Germany's DLR aerospace research centre has outlined its vision of air and space technology development geared to "society's needs" for safe, clean and affordable mobility.
Speaking at ILA, chairman Johann-Dietrich Wörner described knowledge acquired by DLR as "Germany's asset for tomorrow" in regard to "next-generation" research on "energy transition".
Wörner says a new DLR-NASA agreement would research air traffic management, including techniques to make ground handling more efficient. Frankfurt airport alone, he notes, could save an estimated 30 million tonnes of jet fuel a year by cutting each aircraft's taxi time by five minutes.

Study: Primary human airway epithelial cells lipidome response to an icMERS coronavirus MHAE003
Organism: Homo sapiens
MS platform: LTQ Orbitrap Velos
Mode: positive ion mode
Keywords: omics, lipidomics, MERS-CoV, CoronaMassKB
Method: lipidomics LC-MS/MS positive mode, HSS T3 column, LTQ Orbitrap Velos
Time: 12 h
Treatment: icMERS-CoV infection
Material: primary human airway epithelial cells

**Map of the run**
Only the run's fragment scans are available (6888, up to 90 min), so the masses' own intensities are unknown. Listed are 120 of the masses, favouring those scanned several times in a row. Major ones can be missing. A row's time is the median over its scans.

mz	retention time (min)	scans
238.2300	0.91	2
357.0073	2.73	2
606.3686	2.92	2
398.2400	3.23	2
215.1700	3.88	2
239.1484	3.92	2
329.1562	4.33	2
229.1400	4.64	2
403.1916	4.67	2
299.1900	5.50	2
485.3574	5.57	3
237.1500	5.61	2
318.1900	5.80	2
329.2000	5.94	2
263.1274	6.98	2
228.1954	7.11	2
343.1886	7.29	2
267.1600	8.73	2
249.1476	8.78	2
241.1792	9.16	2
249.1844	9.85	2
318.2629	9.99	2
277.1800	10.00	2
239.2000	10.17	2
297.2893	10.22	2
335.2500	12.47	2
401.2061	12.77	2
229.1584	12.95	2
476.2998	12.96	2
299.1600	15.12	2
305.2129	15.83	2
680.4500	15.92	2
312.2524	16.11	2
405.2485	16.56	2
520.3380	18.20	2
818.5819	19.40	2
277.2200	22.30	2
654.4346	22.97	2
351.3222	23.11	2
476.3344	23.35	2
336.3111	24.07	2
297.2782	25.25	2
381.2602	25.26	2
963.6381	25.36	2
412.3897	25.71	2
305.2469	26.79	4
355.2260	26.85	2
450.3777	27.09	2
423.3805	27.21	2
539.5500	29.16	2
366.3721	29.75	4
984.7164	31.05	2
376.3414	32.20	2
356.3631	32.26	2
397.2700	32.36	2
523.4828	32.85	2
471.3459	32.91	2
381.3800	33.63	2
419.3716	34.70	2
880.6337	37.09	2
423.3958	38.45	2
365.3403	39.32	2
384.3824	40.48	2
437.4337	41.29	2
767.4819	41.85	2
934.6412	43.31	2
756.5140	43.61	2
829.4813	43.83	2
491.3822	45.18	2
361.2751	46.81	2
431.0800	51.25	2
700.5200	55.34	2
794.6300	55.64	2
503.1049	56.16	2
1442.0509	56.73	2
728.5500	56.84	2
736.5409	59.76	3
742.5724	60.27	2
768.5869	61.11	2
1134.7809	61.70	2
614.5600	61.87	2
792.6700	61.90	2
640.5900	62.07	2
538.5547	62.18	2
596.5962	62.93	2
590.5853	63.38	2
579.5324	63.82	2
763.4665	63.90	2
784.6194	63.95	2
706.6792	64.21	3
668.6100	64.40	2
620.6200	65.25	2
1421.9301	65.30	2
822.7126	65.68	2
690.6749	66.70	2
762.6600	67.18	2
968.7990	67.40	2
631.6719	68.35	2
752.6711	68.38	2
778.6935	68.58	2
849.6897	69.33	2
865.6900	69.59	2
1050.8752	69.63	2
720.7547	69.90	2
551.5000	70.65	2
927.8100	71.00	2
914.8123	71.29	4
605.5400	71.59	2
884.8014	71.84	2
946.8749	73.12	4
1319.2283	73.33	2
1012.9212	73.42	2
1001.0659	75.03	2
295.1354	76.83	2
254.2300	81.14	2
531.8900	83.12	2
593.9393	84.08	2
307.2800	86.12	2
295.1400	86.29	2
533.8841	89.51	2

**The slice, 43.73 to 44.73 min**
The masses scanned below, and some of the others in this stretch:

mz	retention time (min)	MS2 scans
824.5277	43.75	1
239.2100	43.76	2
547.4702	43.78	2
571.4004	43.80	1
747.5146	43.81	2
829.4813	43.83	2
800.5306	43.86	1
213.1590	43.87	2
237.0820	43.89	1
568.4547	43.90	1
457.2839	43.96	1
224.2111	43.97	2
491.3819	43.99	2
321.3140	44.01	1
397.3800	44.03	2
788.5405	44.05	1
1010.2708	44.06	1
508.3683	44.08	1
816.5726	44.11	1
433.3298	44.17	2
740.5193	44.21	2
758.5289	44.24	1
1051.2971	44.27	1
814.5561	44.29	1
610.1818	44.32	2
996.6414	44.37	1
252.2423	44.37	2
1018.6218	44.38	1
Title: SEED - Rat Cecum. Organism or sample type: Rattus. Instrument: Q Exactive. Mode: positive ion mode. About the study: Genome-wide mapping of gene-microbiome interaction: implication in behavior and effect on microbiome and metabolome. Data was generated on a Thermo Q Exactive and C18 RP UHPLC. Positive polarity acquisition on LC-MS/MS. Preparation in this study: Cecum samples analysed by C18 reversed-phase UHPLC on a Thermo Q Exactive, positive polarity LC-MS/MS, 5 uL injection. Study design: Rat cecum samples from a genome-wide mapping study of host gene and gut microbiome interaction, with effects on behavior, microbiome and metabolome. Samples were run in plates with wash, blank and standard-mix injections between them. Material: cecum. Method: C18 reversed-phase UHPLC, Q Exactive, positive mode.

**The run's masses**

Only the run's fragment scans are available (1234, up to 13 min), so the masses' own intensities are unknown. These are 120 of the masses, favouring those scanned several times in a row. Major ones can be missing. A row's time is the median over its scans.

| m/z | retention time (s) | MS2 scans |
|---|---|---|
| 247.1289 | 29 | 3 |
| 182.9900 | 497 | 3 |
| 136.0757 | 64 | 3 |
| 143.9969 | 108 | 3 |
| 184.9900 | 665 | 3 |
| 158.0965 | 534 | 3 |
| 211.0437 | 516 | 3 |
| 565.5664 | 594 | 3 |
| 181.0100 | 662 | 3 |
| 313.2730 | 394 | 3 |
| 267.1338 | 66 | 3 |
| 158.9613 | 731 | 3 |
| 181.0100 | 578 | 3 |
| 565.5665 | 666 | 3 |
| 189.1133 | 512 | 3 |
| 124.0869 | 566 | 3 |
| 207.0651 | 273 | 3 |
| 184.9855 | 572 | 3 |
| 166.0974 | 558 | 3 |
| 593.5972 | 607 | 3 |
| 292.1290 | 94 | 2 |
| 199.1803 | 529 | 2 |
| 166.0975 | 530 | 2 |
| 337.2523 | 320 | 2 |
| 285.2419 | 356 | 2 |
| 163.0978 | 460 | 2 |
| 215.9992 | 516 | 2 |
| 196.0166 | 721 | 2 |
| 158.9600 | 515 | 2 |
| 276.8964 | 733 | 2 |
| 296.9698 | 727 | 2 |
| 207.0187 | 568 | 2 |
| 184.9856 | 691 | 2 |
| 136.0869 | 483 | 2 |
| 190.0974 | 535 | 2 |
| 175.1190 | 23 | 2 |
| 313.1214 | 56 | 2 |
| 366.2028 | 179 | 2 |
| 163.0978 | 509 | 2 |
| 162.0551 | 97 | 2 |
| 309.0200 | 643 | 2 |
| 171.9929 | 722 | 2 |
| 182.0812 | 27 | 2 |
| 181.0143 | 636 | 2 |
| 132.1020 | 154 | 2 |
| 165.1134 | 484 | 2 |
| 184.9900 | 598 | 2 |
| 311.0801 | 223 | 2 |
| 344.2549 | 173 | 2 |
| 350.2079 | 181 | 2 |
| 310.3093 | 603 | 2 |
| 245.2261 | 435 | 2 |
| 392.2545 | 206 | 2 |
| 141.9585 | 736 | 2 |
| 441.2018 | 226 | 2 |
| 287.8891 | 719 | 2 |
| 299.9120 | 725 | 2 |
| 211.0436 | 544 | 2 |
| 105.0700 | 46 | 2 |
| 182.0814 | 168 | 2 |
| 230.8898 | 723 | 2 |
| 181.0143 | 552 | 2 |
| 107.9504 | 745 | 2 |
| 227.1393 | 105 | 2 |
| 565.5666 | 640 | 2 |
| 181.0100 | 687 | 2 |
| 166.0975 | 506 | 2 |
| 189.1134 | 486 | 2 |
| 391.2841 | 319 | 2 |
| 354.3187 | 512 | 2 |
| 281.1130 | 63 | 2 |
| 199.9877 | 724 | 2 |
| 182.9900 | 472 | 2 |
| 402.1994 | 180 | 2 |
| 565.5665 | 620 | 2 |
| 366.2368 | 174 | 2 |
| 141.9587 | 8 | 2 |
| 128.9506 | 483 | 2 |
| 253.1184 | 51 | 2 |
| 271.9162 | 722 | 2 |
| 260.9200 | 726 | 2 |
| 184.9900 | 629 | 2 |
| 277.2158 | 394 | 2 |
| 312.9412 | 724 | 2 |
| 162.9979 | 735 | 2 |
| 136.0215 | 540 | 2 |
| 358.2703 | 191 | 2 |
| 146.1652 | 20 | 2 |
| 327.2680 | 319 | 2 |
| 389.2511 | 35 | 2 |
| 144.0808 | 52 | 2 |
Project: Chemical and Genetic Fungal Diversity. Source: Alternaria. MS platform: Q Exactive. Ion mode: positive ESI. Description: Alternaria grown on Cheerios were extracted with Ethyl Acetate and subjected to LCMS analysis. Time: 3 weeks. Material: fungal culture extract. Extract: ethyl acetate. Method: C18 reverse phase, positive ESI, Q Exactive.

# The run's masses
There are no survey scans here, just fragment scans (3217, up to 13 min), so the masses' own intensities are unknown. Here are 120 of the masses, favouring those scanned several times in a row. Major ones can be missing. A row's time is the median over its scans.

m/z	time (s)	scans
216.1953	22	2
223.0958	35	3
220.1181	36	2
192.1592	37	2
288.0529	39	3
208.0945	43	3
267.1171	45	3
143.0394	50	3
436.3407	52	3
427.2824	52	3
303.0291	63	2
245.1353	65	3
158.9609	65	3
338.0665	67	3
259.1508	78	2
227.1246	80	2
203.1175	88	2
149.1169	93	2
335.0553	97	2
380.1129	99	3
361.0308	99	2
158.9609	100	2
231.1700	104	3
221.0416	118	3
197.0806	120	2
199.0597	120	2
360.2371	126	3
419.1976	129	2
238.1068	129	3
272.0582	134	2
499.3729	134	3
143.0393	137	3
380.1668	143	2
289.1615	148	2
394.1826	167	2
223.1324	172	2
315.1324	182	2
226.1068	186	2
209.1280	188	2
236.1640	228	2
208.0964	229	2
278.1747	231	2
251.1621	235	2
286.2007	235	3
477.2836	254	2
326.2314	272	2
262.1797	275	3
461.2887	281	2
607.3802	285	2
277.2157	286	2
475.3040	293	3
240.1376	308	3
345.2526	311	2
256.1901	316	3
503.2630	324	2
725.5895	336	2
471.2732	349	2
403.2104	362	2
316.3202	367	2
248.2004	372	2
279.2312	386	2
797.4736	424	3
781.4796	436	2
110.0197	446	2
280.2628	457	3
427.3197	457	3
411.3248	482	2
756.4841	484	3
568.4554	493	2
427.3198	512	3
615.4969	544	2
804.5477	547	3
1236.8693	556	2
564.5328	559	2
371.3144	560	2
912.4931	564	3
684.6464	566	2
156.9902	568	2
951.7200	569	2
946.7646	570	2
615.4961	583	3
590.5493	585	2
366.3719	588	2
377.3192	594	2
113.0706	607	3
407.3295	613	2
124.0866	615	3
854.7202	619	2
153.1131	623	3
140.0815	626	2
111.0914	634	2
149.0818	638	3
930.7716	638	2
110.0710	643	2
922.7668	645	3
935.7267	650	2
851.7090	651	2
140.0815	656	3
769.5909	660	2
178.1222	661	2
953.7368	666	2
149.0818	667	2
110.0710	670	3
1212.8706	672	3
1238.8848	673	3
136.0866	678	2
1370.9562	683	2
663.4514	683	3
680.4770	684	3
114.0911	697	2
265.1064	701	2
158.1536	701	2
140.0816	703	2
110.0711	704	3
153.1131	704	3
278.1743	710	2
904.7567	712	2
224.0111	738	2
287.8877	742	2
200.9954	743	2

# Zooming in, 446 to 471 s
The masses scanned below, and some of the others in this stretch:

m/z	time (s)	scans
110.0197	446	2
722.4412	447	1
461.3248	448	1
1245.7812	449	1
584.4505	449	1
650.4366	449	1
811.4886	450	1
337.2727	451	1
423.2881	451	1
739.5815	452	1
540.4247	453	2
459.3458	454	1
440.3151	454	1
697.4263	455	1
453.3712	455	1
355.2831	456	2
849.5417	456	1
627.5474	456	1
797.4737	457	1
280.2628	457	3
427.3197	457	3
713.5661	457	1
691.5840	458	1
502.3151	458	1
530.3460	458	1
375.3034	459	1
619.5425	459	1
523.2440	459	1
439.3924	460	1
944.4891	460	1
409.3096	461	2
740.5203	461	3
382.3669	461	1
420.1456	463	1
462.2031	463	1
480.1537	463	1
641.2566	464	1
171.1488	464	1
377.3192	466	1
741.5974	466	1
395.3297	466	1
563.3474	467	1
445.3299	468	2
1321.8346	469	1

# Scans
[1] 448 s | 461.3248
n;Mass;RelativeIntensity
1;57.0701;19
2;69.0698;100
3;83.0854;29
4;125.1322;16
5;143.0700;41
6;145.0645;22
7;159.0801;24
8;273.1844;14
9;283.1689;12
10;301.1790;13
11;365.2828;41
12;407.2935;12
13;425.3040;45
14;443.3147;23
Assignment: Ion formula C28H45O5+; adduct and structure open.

Regarding space technology, DLR is developing a Martian heat probe, an electro-mechanical mole designed to dig several metres under the surface trailing sensors to measure the soil's temperature profile and thermal conductivity. The H3 probe will fly to Mars with NASA's InSight sub-surface monitoring mission in 2016.
DLR researchers are also preparing an ambitious mission - DEOS - to carry out in-orbit servicing of damaged or inoperative satellites. The plan also calls for spacecraft capable of de-orbiting defunct satellites to reduce the growing problem of "space junk", which causes millions of dollars of damage a year to orbiting assets and threatens to leave some valuable orbits unaccessible.